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For companies operating in the business-to-business market, customer credit is a fact of life. Selling goods and services on open terms is not only a necessary cost of business, it is a key factor to increasing sales as well as profits.
Nevertheless, open terms come with a price- RISK. With one default, all of the profits attributed to increased sales can be totally eliminated. In today's competitive business environment, these lost profits cannot easily be reoccupied. In addition to the loss of profit, a large default may lead to cash flow disruptions, which can in turn lead to additional defaults, and may result in the overall failure of a business.
Trade credit insurance is a business insurance product that indemnifies a seller against losses from non-payment of a commercial trade debt. With trade credit insurance in place, the seller/policyholder can be certain that non-disputed accounts receivables will be paid by either the debtor or the credit insurer.
Credit insurance is not only about avoiding bad debt, but also about securing growth.
A Credit Insurance Policy allows companies to feel secure extending more credit to current customers, or pursuing newer and larger customers that would have otherwise seemed too risky. With credit insurance in place, an insured company can feel comfortable selling on open credit terms and will gain a major advantage over its competitors. This will allow companies to increase sales and increase profits.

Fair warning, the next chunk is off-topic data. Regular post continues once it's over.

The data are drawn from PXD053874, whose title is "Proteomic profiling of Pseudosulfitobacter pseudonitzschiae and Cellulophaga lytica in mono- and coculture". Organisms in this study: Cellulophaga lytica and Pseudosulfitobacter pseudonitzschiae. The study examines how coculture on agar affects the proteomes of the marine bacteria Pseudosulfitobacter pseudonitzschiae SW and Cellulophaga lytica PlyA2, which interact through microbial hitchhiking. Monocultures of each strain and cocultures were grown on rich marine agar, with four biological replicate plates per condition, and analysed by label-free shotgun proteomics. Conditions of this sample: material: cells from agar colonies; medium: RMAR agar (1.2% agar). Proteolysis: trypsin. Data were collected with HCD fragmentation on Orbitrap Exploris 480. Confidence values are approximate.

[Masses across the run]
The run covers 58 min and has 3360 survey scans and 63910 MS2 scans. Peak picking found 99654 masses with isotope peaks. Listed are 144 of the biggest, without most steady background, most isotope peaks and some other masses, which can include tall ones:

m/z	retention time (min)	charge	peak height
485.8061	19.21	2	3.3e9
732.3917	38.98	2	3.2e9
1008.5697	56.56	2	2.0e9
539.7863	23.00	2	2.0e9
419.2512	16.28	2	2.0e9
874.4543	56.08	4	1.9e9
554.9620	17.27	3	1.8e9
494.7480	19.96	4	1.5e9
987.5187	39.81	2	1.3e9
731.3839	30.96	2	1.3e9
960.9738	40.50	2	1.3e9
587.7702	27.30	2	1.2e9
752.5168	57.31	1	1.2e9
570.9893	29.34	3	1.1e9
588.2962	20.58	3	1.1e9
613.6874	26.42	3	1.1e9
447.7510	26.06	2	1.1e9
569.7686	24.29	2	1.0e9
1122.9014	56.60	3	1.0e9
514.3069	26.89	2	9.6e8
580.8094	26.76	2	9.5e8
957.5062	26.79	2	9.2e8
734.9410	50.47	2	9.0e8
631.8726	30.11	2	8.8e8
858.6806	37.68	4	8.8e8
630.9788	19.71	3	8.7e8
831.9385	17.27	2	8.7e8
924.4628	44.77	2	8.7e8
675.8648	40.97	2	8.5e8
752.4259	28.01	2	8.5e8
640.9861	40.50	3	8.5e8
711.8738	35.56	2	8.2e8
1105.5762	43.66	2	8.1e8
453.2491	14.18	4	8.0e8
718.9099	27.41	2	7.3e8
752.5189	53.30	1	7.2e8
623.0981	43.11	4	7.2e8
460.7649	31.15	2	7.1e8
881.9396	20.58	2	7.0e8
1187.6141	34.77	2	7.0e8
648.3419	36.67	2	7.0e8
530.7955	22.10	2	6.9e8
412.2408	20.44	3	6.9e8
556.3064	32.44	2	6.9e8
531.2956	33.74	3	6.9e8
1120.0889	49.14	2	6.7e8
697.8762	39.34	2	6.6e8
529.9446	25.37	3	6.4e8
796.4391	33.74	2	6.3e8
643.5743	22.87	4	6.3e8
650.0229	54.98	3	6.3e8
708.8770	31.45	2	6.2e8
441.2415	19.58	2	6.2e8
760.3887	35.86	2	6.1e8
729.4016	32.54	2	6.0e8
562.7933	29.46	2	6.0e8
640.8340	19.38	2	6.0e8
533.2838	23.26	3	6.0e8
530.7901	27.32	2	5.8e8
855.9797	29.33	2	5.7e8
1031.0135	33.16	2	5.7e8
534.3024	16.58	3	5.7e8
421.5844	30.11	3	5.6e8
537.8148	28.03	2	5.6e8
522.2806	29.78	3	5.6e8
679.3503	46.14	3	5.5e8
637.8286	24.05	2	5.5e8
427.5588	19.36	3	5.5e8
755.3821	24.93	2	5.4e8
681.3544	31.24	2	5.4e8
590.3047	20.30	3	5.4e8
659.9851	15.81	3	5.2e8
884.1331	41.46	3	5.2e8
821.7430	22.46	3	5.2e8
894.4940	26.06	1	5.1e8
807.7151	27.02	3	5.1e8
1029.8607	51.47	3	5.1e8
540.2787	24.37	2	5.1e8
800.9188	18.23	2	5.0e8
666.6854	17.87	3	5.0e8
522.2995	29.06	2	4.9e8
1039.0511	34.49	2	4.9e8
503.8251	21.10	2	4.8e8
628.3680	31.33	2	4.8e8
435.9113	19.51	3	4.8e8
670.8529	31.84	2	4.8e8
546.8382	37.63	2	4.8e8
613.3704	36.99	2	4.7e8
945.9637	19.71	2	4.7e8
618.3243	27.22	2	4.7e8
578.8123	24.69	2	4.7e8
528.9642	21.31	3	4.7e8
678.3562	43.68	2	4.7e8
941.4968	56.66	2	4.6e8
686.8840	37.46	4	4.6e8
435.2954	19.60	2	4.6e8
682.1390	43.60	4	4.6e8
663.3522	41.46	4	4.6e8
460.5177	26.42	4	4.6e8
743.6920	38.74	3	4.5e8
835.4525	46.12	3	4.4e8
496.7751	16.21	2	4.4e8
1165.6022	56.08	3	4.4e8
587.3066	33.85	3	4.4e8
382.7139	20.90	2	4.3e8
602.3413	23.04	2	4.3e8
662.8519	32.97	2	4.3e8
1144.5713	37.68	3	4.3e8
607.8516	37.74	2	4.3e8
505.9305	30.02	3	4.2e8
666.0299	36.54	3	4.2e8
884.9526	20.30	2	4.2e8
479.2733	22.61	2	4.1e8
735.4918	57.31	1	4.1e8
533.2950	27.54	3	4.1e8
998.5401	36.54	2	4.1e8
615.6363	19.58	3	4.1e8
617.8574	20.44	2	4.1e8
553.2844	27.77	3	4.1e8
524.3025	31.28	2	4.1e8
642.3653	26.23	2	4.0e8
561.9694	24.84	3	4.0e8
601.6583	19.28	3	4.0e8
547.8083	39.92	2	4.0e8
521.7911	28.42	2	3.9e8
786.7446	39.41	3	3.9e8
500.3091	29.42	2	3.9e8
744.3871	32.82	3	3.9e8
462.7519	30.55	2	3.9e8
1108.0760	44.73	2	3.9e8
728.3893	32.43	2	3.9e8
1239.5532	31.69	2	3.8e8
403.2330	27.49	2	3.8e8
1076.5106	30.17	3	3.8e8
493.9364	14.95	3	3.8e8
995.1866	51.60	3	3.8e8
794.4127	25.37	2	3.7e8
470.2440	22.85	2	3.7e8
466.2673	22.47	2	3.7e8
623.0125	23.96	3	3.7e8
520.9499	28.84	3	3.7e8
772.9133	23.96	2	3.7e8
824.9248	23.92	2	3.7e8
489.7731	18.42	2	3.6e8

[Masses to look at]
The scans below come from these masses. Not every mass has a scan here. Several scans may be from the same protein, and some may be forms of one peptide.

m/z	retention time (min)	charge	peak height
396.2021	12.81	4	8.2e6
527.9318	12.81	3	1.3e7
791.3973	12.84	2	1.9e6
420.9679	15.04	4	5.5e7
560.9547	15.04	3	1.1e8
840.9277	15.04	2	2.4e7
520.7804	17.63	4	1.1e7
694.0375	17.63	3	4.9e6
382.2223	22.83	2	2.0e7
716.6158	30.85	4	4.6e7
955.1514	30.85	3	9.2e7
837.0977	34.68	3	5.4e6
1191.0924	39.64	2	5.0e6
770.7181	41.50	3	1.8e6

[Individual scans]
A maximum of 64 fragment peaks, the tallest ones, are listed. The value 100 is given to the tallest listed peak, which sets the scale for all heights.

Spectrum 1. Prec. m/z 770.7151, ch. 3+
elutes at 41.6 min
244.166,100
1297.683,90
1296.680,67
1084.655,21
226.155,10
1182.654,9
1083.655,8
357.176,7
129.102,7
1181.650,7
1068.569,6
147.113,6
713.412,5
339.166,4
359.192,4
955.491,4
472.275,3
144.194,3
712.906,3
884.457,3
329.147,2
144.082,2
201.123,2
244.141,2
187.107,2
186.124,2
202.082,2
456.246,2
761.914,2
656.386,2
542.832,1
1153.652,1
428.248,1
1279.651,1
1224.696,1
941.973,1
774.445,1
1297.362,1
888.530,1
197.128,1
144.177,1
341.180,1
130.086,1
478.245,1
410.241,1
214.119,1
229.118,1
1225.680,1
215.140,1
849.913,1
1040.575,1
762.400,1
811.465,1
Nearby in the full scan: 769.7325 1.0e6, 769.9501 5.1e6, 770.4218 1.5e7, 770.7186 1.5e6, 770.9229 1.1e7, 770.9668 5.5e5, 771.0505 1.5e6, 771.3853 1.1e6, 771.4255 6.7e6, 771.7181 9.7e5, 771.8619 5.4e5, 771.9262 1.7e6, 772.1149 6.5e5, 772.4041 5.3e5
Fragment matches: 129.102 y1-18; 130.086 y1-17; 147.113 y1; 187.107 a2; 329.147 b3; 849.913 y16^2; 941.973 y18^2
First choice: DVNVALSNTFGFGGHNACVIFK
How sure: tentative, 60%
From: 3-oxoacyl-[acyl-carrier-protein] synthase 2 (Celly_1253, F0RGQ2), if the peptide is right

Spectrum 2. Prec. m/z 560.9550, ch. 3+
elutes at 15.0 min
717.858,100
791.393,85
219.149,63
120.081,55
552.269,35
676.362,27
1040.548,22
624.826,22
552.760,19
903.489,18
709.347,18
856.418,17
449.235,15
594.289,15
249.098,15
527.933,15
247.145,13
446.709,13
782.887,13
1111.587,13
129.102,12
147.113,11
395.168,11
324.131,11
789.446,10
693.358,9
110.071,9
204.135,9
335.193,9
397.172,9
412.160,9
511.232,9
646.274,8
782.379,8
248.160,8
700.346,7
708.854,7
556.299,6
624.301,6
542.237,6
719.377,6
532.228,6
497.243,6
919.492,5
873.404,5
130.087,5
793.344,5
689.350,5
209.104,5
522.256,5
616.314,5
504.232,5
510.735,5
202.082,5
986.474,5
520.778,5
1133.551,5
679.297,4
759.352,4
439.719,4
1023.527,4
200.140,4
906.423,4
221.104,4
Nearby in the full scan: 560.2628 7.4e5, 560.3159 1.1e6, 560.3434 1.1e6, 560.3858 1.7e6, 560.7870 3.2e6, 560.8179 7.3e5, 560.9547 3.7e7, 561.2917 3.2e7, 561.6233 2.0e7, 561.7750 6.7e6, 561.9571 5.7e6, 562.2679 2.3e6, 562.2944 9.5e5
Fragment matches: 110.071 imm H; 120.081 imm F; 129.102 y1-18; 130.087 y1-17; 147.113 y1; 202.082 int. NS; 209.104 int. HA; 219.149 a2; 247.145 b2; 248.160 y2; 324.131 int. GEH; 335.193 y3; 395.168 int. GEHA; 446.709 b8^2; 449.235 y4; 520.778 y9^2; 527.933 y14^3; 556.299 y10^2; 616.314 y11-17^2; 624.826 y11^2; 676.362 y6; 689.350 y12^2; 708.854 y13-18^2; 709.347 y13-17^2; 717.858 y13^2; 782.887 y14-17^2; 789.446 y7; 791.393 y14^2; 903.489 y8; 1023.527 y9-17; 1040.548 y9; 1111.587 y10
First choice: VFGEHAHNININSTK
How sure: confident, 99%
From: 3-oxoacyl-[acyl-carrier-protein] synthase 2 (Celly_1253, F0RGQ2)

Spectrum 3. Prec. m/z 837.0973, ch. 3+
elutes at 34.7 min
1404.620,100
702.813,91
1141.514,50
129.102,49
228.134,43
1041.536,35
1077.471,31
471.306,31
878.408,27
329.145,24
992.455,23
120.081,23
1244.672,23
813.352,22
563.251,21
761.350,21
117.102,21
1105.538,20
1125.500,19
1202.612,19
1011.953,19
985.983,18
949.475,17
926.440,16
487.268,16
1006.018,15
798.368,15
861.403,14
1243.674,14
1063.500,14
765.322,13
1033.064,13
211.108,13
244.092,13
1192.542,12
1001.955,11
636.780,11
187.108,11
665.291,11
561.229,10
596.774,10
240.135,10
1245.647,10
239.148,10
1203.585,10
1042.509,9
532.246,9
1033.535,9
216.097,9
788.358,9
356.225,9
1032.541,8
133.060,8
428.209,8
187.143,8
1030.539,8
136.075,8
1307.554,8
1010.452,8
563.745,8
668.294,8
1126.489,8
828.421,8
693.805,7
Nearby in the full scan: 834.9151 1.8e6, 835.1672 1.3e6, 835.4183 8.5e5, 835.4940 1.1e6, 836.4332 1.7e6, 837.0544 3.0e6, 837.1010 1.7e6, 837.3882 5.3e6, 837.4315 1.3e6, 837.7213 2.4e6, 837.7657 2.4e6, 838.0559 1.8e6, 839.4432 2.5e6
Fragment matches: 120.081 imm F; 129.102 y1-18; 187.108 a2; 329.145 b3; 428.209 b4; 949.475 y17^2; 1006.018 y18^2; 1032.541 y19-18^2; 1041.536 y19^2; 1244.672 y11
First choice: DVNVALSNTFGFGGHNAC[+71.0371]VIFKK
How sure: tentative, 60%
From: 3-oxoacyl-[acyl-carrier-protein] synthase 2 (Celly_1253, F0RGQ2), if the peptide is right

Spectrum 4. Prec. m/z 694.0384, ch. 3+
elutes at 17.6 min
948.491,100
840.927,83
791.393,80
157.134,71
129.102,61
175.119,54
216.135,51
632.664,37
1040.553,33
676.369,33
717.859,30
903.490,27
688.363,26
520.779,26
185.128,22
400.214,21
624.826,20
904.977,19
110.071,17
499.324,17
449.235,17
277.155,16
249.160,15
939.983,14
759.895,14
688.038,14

The ultimate goal of a Credit Insurance Policy is not to simply pay claims, but rather to effectively help policyholders avoid unforeseeable losses. Often, a customer is unable to pay as a result of exchange rate fluctuations, political instability, insolvency or other factors that were not anticipated. If an unforeseeable loss should occur, the indemnification aspect of the credit insurance policy protects the policyholder.
In these cases, policyholders would file a claim with support documentation, and the insurer would pay the policyholder the claim benefit typically within 60 days from the date of loss.